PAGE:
An improvement of this resection template is known from German Patent DE-197 53 236 C1. The object of this system is to form an exact reproduction of the natural torque that exists between the knee and the hip, under the precondition that the resection cut on the tibia is not a horizontal cut, but rather is an inclined cut, slanted at an angle between 3° and 5° from the horizontal, in the direction from lateral to medial. For this purpose, in contrast to the system mentioned above, this system has a wedge having a wedge angle that can be shifted between the lateral condyle rolls and the contact plate, in order to compensate a wedge angle in which the horizontal tibia cut deviates from the knee gap axis.
 The system mentioned above has the disadvantage that, in practice, the surgeon has a tendency always to use the same wedge with the same wedge angle. However, this does not meet all the individual, patient-specific requirements of each case.
 Against this background, the object of the present invention is to improve the mentioned system in such a way that it can be used in a wider range of situations, and above all can be adapted to the particular circumstances of each case.
 Starting from the system mentioned above, this object is achieved by the system according to the present invention having the following components:
 a saw jig in the form of an exact parallelepiped, preferably rectangular, block, which is penetrated by saw slits for the creation of perpendicular cuts ventrally and dorsally, as well as diagonal cuts, this jig being placeable with a front side on the horizontal cut of the femur and being detachably fixed there, and having a central bore hole, and being provided with coupling means for detachable coupling to a rotational jig, which grips over the saw jig and has at least one protruding contact plate pointing toward the femur, for dorsally situated, point-like seating on each of the two dorsal femur condyle rolls;
 an intramedullary spike, connectable in pivotable fashion with the rotational jig at the femur, for use in the femur bone canal, the saw jig being threadable on the intramedullary spike and then couplable with the rotational jig, and wherein the intramedullary spike forms a pivot axis for the saw jig, about which this jig is pivotable in a range of ±10° about the horizontal;
 a drive mechanism which pivots the saw jig about the horizontal; and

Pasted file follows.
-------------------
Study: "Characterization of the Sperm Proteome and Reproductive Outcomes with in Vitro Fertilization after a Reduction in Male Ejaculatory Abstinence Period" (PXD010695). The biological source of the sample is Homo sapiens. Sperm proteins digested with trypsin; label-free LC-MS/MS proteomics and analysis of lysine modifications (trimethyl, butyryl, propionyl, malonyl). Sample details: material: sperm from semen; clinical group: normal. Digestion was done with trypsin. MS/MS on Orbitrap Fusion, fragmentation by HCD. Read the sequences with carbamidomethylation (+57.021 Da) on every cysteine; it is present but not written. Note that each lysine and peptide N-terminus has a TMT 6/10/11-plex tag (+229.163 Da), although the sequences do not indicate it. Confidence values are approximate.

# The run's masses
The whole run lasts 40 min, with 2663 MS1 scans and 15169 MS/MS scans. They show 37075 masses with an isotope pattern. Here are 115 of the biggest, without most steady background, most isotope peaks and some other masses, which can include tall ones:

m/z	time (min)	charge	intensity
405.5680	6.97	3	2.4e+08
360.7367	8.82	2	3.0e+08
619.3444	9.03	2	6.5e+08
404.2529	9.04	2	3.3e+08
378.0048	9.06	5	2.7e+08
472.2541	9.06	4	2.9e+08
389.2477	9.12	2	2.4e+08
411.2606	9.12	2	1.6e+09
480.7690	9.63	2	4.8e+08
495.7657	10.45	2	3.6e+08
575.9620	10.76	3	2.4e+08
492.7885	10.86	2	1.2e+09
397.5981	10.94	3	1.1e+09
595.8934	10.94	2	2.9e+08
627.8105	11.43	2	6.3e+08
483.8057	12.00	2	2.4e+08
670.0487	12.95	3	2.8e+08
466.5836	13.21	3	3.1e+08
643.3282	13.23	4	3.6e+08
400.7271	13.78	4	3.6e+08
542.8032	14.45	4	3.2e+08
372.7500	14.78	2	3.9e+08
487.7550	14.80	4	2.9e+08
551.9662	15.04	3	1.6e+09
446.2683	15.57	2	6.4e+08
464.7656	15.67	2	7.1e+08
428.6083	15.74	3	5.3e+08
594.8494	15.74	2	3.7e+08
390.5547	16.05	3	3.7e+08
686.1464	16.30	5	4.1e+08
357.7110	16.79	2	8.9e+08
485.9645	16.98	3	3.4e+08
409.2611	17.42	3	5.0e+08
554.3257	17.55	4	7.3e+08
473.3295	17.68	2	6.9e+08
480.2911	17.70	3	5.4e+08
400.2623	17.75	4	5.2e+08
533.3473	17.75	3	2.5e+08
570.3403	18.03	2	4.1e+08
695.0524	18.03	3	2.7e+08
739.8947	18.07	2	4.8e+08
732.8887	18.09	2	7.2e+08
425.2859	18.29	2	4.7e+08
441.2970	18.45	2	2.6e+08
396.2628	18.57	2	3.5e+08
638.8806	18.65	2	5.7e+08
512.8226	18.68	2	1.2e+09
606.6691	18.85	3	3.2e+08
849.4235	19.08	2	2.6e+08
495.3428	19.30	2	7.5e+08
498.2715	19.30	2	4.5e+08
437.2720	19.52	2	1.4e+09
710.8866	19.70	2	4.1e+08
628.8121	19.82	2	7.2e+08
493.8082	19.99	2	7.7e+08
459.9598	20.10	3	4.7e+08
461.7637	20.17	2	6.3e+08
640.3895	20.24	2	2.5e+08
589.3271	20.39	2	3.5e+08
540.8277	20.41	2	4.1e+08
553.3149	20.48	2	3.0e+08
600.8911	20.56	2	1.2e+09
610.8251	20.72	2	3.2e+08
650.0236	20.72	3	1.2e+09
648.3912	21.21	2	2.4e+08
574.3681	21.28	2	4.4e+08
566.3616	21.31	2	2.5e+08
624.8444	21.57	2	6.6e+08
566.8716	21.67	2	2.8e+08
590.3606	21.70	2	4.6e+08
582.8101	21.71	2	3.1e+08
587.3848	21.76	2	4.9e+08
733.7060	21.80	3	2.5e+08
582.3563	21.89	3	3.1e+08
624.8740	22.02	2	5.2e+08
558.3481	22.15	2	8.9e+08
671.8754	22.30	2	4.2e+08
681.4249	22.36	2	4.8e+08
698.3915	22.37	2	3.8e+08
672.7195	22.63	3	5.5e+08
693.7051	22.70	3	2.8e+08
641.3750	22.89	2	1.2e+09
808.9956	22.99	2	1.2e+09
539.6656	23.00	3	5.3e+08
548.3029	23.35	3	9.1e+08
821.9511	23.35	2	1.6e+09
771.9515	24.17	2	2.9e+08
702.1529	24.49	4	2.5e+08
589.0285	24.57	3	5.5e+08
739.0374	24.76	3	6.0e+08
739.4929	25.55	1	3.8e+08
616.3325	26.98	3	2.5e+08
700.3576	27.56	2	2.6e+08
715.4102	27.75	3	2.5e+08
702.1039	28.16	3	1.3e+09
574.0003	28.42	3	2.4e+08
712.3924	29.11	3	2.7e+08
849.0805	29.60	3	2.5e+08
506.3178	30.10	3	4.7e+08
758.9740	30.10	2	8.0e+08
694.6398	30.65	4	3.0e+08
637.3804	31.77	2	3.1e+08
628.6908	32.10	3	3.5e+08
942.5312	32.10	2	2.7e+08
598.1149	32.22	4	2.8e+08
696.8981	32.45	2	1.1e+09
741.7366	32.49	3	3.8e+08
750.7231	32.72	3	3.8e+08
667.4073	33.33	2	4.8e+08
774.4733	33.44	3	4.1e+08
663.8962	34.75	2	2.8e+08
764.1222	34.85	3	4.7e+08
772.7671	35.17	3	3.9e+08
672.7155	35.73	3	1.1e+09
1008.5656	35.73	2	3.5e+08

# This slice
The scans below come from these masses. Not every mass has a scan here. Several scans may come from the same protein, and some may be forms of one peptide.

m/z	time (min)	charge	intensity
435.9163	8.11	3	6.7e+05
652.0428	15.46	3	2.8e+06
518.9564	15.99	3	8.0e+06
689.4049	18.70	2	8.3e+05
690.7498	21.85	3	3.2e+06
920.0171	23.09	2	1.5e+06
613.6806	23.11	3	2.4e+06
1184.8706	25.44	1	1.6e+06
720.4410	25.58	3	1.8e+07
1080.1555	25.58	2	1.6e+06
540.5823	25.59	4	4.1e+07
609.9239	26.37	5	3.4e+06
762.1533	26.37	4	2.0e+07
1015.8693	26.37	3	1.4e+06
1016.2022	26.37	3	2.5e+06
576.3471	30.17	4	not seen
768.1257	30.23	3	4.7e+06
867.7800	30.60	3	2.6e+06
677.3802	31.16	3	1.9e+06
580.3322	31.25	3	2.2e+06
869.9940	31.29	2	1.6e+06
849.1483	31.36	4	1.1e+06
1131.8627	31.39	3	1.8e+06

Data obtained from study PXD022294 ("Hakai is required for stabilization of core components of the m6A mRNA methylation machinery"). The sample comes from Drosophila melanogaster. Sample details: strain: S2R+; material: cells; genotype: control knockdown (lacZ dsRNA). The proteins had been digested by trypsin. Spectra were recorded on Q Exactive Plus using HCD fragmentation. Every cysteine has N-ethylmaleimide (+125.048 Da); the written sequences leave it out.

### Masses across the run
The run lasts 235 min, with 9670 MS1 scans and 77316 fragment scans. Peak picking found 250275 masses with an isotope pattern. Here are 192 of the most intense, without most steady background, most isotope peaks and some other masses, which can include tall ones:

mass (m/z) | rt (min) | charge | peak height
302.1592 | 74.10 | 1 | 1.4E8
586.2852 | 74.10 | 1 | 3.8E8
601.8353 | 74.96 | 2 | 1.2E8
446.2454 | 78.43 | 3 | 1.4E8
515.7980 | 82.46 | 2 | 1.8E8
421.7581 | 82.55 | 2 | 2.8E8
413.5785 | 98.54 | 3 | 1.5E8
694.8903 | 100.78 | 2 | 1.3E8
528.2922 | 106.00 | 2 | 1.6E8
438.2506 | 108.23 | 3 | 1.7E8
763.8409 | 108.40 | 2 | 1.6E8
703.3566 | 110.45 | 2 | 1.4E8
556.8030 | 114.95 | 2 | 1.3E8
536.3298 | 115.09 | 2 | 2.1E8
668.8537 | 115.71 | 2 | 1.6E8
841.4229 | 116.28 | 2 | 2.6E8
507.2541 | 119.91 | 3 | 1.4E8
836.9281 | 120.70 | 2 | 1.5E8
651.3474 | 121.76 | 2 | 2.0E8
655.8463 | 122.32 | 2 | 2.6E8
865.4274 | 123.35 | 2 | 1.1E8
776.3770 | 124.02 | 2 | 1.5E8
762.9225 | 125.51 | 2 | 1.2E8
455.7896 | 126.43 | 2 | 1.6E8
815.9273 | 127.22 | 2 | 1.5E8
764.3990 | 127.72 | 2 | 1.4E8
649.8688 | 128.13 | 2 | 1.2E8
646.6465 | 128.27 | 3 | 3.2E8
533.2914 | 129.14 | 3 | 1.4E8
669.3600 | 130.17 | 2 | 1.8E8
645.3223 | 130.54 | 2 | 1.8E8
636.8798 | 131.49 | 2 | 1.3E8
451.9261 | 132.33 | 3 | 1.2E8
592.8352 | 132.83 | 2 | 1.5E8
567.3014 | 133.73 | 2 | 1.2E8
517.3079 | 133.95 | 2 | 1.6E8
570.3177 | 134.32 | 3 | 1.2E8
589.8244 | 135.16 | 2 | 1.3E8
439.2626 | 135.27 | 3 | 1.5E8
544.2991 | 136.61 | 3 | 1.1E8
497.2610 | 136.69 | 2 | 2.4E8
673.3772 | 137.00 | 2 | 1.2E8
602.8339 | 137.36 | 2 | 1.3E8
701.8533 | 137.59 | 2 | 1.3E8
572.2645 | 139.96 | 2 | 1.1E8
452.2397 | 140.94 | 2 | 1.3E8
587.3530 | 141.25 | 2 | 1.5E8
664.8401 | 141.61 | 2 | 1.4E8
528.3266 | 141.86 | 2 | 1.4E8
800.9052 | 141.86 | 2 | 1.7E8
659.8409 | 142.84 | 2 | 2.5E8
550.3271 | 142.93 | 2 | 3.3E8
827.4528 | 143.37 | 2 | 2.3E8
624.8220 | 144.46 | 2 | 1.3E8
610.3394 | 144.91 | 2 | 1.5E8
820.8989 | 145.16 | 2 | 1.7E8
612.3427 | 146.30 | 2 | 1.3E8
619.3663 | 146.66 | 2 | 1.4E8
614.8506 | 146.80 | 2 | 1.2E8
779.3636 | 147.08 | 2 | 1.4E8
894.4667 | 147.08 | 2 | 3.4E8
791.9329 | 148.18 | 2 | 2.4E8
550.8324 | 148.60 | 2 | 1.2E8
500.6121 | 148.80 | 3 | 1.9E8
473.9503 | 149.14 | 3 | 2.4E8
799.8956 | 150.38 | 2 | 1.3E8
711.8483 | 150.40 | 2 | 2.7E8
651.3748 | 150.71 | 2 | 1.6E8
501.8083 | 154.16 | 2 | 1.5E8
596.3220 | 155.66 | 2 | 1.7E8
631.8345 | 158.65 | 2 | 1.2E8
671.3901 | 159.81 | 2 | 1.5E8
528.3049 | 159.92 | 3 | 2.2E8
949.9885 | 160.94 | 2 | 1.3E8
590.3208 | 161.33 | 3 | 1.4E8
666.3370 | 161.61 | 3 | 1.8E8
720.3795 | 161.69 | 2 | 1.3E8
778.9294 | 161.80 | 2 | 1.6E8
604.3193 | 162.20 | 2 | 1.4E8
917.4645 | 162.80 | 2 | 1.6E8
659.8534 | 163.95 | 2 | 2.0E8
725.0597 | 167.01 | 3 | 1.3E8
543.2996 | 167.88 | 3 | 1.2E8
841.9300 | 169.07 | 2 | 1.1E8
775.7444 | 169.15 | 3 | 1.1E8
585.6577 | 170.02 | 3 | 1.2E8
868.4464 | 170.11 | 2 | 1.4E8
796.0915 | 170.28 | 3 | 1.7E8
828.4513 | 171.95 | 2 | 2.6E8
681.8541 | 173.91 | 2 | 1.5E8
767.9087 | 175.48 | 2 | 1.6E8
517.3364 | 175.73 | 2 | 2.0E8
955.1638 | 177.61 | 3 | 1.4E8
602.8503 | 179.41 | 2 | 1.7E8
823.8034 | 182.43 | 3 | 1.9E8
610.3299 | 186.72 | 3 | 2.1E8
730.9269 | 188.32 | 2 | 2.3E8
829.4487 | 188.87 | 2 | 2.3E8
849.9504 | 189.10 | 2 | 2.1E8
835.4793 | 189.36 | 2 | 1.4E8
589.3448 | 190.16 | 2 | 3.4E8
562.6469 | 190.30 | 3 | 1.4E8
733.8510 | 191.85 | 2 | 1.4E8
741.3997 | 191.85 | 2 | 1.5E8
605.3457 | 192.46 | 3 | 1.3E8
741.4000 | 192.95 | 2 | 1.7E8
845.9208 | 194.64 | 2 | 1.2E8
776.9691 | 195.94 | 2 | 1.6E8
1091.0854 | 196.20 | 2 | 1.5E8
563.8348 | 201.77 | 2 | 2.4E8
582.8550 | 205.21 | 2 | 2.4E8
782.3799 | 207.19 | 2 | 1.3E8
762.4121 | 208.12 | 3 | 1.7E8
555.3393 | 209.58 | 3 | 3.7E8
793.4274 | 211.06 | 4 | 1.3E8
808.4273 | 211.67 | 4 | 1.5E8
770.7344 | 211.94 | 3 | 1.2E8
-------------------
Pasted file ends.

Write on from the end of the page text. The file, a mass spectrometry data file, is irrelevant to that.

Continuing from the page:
a limb connectable in detachable fashion with the functional unit made up of the saw jig and the rotational jig, and pointing toward the femur, having on its end a ventral femur contact probe in the form of a pin standing perpendicularly on the limb, for ventrally situated, point-like seating on the femur.
 Advantageous improvements are described below and in the dependent claims.
 With the system according to the present invention, it is possible, without using a nail jig from the prior art, to orient the saw jig on the horizontal cut of the femur and to fix it there, such that no change takes place between a nail jig and a saw jig. Rather, the system according to the present invention permits the continuous adjustment of the saw jig in the range of ±10° relative to the horizontal, due to the rotational jig and the subsequent fixing of the saw jig on the femur with at least two fixation nails. The rotational jig can then be decoupled from the saw jig, and the femur contact probe can be removed. In order to produce the perpendicular cuts ventrally and dorsally, as well as the diagonal cuts, according to an advantageous embodiment the saw jig is fastened to the femur using additional fastening means for temporary fixing. An additional fastening means can be two lateral tongues (flaps) through which bore holes are made, through which bone screws can be guided and screwed into the bone of the femur.
 It is of essential importance in the system according to the present invention that the rotational jig, on which the saw jig is first threaded, is brought into a stable three-point seating on the femur with the rotational jig being pivotably connected with the intramedullary spike at the femur. The mentioned points of contact of the contact plate of the rotational jig on the rear condyle rolls form two points for this envisioned stable three-point seating. The third point is the point of contact of the femur contact probe of the functional unit made up of the saw jig and the rotational jig. This means that the femur contact probe can be connected in detachable fashion with the saw jig or with the rotational jig. Since in this state the saw jig is coupled with the rotational jig, both approaches are conceivable.